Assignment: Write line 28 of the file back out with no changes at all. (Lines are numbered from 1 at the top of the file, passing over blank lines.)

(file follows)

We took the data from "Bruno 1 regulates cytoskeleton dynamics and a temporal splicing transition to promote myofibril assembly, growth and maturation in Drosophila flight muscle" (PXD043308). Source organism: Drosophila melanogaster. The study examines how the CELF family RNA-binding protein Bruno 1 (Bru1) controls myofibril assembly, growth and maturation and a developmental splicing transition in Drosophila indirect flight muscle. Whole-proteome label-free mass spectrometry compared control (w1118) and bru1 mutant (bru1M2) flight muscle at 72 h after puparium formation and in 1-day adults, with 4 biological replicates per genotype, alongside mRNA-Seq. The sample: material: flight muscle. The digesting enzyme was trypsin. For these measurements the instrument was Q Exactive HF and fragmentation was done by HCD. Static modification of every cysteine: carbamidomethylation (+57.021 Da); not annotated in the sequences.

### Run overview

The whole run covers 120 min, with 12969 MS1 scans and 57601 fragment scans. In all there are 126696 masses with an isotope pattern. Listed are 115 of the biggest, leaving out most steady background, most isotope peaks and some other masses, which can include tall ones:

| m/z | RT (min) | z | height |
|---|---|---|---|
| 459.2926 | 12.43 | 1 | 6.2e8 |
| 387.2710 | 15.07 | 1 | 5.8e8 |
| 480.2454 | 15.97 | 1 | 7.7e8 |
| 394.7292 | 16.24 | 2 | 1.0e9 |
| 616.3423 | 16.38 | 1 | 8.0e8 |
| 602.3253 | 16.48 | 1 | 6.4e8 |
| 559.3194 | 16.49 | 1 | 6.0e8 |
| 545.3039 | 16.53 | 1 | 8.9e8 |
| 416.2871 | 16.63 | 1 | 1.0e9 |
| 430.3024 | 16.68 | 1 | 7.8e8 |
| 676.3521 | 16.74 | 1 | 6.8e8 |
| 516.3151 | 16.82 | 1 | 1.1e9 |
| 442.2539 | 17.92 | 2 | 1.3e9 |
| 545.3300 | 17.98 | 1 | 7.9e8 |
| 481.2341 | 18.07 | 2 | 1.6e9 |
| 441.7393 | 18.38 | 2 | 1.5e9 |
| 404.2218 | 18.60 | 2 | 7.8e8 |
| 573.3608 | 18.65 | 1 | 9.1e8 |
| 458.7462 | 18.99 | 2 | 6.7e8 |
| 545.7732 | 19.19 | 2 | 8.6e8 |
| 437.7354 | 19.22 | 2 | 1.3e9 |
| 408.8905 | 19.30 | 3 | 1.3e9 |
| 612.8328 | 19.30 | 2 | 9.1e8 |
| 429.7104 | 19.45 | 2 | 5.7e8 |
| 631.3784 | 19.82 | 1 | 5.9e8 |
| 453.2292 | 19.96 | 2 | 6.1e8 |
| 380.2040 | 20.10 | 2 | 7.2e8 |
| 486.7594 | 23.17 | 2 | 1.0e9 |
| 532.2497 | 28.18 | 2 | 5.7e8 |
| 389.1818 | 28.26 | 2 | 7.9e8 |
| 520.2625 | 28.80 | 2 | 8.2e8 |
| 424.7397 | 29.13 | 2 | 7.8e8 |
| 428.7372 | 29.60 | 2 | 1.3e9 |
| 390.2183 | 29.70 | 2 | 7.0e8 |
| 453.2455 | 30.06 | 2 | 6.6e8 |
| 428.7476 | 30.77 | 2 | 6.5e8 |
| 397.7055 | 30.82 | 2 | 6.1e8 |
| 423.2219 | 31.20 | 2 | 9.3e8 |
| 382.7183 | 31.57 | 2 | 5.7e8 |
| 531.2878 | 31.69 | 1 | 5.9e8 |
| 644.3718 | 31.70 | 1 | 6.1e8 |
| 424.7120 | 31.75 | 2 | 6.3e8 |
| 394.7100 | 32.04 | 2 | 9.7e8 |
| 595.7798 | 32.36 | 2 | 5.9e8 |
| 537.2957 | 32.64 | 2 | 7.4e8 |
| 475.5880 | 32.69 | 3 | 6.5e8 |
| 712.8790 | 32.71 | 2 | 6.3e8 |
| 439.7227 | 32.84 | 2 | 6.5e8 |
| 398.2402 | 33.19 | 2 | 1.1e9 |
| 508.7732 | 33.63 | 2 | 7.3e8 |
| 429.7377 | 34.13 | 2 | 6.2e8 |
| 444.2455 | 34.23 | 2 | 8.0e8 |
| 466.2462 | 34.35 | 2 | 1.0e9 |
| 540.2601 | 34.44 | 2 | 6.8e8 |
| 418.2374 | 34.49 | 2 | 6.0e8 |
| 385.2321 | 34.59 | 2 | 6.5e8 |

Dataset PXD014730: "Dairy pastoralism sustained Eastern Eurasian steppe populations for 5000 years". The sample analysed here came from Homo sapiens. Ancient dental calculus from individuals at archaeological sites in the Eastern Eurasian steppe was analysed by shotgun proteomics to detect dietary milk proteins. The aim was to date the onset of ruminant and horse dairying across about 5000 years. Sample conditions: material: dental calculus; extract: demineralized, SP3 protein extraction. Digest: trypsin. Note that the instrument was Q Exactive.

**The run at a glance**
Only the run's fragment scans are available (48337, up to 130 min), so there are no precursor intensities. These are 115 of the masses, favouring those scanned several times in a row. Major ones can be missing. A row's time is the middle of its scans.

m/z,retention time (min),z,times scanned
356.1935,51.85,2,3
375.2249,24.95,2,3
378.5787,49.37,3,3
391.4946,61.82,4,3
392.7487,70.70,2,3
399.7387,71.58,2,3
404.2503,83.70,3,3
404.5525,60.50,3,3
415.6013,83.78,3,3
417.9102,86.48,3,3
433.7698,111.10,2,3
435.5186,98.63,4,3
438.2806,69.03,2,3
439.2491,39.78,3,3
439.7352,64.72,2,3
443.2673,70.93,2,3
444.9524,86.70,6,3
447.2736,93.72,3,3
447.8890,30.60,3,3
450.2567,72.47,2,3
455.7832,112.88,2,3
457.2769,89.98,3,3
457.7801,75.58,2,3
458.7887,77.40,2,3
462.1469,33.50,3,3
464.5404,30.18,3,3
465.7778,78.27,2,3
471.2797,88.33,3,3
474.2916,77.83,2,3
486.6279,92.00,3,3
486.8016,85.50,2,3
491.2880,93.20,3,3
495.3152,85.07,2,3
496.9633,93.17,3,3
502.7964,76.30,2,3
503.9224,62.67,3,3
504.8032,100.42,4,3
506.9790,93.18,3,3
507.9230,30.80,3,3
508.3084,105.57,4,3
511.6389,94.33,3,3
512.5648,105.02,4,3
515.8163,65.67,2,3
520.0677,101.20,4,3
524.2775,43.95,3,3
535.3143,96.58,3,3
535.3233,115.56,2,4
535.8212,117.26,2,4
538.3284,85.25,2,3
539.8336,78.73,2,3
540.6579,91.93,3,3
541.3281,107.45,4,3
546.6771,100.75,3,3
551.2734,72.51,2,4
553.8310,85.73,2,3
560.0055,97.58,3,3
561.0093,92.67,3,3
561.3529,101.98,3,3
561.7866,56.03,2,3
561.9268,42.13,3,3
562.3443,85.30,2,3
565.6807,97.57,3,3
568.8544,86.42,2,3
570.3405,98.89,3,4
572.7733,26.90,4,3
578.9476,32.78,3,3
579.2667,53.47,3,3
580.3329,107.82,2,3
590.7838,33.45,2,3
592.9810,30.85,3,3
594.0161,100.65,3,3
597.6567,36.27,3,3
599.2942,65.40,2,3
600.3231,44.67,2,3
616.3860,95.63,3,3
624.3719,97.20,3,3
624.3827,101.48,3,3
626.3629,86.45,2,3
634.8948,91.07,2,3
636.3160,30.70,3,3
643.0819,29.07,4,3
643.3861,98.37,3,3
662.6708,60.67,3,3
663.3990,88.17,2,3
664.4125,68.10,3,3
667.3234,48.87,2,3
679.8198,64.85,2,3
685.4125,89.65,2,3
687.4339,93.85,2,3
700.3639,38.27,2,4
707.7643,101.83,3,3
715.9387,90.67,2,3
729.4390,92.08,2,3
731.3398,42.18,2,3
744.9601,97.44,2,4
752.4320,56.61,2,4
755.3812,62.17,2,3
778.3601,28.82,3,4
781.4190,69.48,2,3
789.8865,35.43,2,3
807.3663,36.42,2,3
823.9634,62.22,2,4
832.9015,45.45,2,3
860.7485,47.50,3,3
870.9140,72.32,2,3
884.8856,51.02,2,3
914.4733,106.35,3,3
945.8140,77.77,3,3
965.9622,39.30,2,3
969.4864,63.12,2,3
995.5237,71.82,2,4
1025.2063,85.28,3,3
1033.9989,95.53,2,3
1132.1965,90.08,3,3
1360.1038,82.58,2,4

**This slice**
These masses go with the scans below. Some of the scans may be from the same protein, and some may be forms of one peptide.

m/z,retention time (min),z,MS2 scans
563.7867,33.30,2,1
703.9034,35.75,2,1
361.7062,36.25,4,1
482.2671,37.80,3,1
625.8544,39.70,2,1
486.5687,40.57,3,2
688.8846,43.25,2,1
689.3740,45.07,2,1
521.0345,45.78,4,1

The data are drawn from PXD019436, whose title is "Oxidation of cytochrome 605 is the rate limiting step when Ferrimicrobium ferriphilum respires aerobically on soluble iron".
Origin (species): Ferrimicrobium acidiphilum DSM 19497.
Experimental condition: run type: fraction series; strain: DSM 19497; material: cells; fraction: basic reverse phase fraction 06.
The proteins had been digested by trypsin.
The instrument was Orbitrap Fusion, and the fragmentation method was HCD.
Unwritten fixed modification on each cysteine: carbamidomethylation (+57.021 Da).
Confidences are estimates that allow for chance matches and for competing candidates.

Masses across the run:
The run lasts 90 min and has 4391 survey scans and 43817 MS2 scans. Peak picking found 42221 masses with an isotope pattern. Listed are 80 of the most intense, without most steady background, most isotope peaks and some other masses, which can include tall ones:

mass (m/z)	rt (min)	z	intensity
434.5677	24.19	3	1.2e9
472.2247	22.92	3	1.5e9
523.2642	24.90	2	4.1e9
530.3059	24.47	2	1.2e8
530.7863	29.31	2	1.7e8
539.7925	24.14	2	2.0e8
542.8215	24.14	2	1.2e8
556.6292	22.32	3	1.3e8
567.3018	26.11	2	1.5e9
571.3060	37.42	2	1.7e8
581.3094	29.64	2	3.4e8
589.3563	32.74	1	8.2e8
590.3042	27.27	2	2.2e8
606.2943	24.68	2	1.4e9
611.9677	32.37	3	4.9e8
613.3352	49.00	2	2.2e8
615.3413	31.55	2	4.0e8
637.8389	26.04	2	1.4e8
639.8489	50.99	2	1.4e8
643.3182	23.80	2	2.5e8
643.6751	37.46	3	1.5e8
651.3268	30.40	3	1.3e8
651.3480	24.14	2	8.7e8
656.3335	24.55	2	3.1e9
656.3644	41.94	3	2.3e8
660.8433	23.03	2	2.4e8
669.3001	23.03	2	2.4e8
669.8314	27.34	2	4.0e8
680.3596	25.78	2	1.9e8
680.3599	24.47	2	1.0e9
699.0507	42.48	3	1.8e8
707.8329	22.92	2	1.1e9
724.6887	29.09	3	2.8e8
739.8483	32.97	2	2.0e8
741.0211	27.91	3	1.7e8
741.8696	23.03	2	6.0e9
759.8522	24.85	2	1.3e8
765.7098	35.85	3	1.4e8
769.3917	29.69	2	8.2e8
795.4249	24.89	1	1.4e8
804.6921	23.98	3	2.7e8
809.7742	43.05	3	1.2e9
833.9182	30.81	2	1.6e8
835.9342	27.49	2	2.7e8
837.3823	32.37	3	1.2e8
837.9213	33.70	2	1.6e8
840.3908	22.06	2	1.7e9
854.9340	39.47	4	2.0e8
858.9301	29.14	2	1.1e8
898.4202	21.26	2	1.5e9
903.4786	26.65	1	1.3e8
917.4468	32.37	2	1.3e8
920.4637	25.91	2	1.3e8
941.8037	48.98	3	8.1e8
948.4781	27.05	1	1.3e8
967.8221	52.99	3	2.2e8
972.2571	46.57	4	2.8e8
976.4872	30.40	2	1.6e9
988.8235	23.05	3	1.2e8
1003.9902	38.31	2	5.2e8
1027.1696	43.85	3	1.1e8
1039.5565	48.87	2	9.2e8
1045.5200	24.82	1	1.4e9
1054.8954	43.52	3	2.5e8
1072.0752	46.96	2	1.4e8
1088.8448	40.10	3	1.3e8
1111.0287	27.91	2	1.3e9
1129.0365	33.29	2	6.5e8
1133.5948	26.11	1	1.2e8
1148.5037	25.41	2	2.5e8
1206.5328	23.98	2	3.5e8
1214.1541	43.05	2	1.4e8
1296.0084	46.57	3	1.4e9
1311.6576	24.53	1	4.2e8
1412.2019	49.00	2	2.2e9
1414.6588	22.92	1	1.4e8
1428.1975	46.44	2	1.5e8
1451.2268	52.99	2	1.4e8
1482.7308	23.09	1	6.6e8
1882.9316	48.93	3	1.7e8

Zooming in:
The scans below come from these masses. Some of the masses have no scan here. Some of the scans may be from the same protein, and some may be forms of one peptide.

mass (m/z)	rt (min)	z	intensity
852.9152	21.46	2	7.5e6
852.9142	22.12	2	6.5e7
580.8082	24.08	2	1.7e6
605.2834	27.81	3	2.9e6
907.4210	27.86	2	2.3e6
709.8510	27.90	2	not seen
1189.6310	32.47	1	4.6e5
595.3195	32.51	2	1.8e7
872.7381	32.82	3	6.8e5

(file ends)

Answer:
| 612.8328 | 19.30 | 2 | 9.1e8 |